The Bulgarians – like Scotland – had finished third in their World Cup qualification group, but McCulloch remembers “running all over the top of them” and thinks it is the best the side played in any of his 18 caps.

Teale says similar. “How we won the way we did, I’ll never know,” he adds. “It wasn’t just the result, but the performance given half the squad was made up of people with hardly any caps.”

The game against Bulgaria was Gary Teale’s Scotland debut

‘It was like a scene from Bladerunner’

After the win in Kobe, the squad took the bullet train the 250-odd miles to Tokyo and checked in at their 43-floor Tokyo Dome Hotel, overlooking the cavernous baseball stadium.

“I’ve got a fear of lifts,” says Caldwell. “But this place had a glass one that shot right up the outside of the building, which was actually much better than I thought it would be when I was standing at the bottom.”

For Miller, the hotel stood out for the heated toilet seats – “jets of water to clean your backside!” – while McCulloch’s main memory is the green tea. “It was the first time I’d had it and I was battering right in; I even got some to bring home.”

Teale talks of the “cherry blossom trees in the middle of a metropolis” and downtown being “like a scene from Bladerunner, with lights and people everywhere”.

But, without fail, all the players rave about the warm welcome they received from the Japanese. “We had a wee fan club following us everywhere,” says Miller. “All these wee guys shouting ‘Mr Lee, Mr Lee’ and I’m thinking ‘I’m just the hamper boy. I don’t even get recognised at home’. We were treated like royalty.”

“It didn’t feel like you were a fitba player, it felt like you were a rockstar,” McCulloch adds. “It was as if they’d never seen footballers before and they all wanted stuff signed, foreheads, arms, the whole lot.”

Spaceships & savouring a Mickey Mouse cup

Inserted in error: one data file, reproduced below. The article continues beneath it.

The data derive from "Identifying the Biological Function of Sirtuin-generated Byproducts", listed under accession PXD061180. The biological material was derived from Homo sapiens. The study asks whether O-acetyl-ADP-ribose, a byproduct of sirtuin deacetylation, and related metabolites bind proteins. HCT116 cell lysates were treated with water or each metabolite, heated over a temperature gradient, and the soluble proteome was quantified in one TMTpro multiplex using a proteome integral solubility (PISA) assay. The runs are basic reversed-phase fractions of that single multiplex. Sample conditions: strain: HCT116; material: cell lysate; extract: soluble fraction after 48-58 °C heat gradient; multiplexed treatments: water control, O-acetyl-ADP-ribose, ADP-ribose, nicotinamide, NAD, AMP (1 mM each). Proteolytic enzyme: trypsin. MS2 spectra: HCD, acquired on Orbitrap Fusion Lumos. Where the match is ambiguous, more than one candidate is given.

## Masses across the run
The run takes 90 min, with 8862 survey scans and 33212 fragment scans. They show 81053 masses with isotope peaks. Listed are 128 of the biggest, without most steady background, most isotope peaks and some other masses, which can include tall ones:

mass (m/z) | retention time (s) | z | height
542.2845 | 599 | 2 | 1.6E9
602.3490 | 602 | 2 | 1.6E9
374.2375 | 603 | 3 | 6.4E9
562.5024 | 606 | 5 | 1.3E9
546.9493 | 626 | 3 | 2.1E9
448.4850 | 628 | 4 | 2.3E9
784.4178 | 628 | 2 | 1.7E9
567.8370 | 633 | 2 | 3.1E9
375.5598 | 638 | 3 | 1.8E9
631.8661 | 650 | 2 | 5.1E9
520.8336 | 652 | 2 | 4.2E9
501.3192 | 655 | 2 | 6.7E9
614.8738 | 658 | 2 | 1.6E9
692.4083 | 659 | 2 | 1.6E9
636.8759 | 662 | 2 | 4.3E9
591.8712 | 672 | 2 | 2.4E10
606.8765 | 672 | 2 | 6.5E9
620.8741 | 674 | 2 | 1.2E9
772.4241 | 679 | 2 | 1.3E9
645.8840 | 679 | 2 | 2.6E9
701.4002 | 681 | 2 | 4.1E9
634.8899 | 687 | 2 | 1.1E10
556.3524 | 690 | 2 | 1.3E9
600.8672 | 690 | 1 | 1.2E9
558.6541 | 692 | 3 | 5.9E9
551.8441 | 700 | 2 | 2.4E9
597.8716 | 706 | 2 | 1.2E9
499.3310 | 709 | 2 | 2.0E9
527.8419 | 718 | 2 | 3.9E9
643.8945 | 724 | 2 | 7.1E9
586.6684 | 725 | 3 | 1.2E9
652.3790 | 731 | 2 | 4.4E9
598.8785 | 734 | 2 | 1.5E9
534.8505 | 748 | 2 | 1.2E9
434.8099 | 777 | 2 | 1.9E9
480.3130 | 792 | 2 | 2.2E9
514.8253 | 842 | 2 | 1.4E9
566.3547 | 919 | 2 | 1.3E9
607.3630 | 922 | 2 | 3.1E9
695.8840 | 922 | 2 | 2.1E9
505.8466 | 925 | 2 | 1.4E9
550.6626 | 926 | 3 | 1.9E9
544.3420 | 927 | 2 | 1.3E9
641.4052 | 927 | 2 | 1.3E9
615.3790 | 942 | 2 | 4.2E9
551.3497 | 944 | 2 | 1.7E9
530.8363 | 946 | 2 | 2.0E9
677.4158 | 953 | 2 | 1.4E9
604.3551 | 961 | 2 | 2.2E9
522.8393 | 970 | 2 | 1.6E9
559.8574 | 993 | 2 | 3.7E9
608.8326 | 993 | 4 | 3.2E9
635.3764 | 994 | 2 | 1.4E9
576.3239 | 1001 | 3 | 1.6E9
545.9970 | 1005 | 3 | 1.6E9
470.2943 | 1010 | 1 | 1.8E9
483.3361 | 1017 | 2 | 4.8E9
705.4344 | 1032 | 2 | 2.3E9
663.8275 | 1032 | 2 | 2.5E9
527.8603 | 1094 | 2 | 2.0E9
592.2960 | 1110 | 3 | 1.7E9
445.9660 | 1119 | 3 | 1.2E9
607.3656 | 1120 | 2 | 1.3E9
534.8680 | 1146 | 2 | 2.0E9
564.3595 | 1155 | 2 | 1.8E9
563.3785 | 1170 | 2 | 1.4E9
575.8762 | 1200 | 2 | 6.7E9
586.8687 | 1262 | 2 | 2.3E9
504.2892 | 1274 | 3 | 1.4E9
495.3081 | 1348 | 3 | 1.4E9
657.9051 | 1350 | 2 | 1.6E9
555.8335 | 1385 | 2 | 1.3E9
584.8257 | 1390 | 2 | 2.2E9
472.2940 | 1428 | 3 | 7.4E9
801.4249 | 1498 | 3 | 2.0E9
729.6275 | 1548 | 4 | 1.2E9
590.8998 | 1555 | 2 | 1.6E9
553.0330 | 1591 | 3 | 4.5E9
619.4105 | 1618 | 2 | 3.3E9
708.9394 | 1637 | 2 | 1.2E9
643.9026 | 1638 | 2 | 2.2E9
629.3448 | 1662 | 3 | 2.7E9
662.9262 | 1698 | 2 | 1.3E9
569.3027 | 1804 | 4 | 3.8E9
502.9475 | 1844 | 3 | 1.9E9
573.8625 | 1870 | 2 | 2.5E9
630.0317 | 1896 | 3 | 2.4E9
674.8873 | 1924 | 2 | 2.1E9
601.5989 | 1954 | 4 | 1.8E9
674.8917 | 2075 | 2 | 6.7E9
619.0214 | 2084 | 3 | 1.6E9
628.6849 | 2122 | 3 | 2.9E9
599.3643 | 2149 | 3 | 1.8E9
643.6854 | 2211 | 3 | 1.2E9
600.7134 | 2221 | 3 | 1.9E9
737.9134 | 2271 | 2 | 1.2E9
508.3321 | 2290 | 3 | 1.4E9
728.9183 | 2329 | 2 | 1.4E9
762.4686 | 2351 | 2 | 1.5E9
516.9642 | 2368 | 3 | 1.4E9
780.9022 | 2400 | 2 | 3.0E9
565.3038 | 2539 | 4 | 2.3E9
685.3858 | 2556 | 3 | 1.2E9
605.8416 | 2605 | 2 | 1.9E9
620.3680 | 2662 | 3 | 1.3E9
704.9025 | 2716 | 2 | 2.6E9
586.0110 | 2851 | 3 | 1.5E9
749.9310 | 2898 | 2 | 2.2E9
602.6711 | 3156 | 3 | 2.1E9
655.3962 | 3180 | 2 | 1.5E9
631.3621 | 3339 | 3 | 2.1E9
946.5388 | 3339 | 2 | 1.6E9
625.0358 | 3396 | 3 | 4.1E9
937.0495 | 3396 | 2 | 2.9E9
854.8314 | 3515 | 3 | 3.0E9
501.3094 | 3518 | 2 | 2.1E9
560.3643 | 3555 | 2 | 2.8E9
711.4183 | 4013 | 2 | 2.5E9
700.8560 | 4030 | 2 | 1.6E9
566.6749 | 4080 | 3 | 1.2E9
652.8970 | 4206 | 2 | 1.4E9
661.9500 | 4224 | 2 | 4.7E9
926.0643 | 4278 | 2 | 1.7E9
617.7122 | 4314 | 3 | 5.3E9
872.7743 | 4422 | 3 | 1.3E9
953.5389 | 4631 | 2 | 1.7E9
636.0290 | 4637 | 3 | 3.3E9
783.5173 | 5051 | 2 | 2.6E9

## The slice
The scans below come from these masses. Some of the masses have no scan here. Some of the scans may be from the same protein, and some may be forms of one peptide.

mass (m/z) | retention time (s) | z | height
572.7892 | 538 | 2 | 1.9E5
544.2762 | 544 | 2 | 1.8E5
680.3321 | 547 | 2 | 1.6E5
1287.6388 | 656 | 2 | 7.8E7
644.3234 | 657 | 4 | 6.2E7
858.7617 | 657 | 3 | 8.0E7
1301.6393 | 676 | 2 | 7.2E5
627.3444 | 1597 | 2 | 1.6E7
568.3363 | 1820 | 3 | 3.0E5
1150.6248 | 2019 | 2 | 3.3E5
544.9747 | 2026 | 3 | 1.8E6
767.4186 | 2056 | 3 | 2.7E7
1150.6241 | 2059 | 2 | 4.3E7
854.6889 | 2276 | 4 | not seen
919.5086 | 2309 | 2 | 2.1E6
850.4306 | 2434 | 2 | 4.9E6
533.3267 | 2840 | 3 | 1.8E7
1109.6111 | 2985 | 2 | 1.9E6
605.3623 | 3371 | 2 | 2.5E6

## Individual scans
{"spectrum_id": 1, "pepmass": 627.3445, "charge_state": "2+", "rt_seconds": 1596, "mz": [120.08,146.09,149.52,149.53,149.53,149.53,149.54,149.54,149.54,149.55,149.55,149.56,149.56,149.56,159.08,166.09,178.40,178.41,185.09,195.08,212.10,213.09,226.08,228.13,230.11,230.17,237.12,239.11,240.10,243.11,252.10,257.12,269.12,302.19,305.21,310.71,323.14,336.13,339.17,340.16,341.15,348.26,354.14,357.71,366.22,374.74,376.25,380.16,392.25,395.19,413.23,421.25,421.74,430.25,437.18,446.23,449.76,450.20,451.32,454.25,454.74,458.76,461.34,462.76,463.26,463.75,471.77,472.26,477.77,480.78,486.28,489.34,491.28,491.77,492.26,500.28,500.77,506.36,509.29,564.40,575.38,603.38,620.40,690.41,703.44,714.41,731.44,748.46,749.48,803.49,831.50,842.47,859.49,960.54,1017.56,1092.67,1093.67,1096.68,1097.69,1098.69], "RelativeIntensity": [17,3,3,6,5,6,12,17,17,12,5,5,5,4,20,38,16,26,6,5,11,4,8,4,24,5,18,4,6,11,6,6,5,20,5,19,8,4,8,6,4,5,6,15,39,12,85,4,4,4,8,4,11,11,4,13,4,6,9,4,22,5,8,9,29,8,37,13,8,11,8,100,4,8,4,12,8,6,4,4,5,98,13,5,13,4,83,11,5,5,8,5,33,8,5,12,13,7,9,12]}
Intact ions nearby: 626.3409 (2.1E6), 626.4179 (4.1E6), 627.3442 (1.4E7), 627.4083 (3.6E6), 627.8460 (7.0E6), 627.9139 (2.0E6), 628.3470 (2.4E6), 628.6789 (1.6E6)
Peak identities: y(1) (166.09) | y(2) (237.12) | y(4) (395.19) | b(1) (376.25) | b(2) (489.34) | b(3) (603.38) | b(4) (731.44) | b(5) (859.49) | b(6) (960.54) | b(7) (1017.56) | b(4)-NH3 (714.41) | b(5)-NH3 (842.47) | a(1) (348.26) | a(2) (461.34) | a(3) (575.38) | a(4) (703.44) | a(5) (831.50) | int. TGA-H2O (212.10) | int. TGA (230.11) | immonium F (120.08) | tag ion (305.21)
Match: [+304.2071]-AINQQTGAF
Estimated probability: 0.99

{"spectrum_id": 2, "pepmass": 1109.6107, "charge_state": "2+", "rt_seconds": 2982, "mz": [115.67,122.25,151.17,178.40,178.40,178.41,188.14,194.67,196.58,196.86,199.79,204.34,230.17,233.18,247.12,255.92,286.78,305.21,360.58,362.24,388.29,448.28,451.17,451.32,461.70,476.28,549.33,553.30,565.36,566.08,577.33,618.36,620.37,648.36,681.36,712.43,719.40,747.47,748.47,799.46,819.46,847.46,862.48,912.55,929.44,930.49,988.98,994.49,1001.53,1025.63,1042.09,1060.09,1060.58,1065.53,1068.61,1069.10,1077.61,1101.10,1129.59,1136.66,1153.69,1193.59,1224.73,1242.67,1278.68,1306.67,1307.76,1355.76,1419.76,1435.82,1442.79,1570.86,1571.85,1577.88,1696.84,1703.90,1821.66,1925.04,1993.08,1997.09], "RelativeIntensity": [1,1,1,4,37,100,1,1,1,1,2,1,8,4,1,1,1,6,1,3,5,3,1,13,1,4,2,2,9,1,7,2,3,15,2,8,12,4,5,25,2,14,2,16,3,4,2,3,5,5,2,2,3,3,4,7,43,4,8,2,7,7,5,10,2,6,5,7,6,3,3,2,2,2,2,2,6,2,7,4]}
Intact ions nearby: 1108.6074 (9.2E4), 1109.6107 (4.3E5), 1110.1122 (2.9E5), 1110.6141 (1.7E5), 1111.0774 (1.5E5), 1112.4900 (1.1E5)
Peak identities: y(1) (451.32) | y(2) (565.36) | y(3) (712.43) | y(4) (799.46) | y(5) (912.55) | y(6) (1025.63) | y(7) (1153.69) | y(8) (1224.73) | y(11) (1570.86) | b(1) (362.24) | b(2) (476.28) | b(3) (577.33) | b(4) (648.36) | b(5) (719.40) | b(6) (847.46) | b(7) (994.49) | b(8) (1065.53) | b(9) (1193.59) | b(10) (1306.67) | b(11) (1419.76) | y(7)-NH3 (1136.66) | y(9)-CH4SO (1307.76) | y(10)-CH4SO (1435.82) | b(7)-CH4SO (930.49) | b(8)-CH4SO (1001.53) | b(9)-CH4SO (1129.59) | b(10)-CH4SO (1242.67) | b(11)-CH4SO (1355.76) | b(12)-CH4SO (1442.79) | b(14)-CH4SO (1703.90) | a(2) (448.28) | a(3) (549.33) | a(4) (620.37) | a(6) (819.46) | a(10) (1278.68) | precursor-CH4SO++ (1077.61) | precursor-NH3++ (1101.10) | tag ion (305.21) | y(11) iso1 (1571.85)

That fervour remained when Scotland faced the host nation.

Given that Bulgaria had beaten Japan in the opener, Smith’s side knew avoiding defeat would be enough to claim the trophy. But this was a side coached by Brazilian icon Zico and one who would play at the following month’s World Cup.

Teale remembers the Saitama Stadium looking “like a spaceship had been dropped from the sky” and being heaving with ultras two hours before kick-off. And Burke is still in thrall at the fans’ “regimented 90-minute chants” that made even fiesty European ties pale in comparison.

The Japanese supporters were in the stadium well before kick-off for the final game of the tournament

As for the game itself…

“We got battered 0-0 – it was a classic Walter Smith performance,” says Caldwell, who played in a back three with Russell Anderson and captain Davie Weir.

“Aye, we took a doing,” adds McCulloch of a game in front of almost 60,000 fans in which goalkeeper Neil Alexander pulled off several fine saves.

Miller remembers it as the first of his three caps, the striker replacing McCulloch for the final 20 minutes. “I can remember Walter just saying ‘go and enjoy it’,” says the Falkirk co-manager.

“I think I was chucked on as a thanks for going out there. I played wide midfield and basically had to just run about chasing boys, but I was happy to do that for Scotland. And to win a trophy at the end of it… I know people say it was a Mickey Mouse Cup, but even still.”

McCulloch concurs. “We’re still the only Scottish team to win an international tournament,” he says. “It doesn’t matter how big or small.”

Scotland squad
Neil Alexander, Graeme Smith, Iain Turner; Russell Anderson, Gary Caldwell, Steven Caldwell, David McNamee, Graeme Murty, Gary Naysmith, David Weir; Chris Burke, Darren Fletcher, Lee McCulloch, Ian Murray, Nigel Quashie, Gavin Rae, Scott Severin, Gary Teale; Kris Boyd, James McFadden, Lee Miller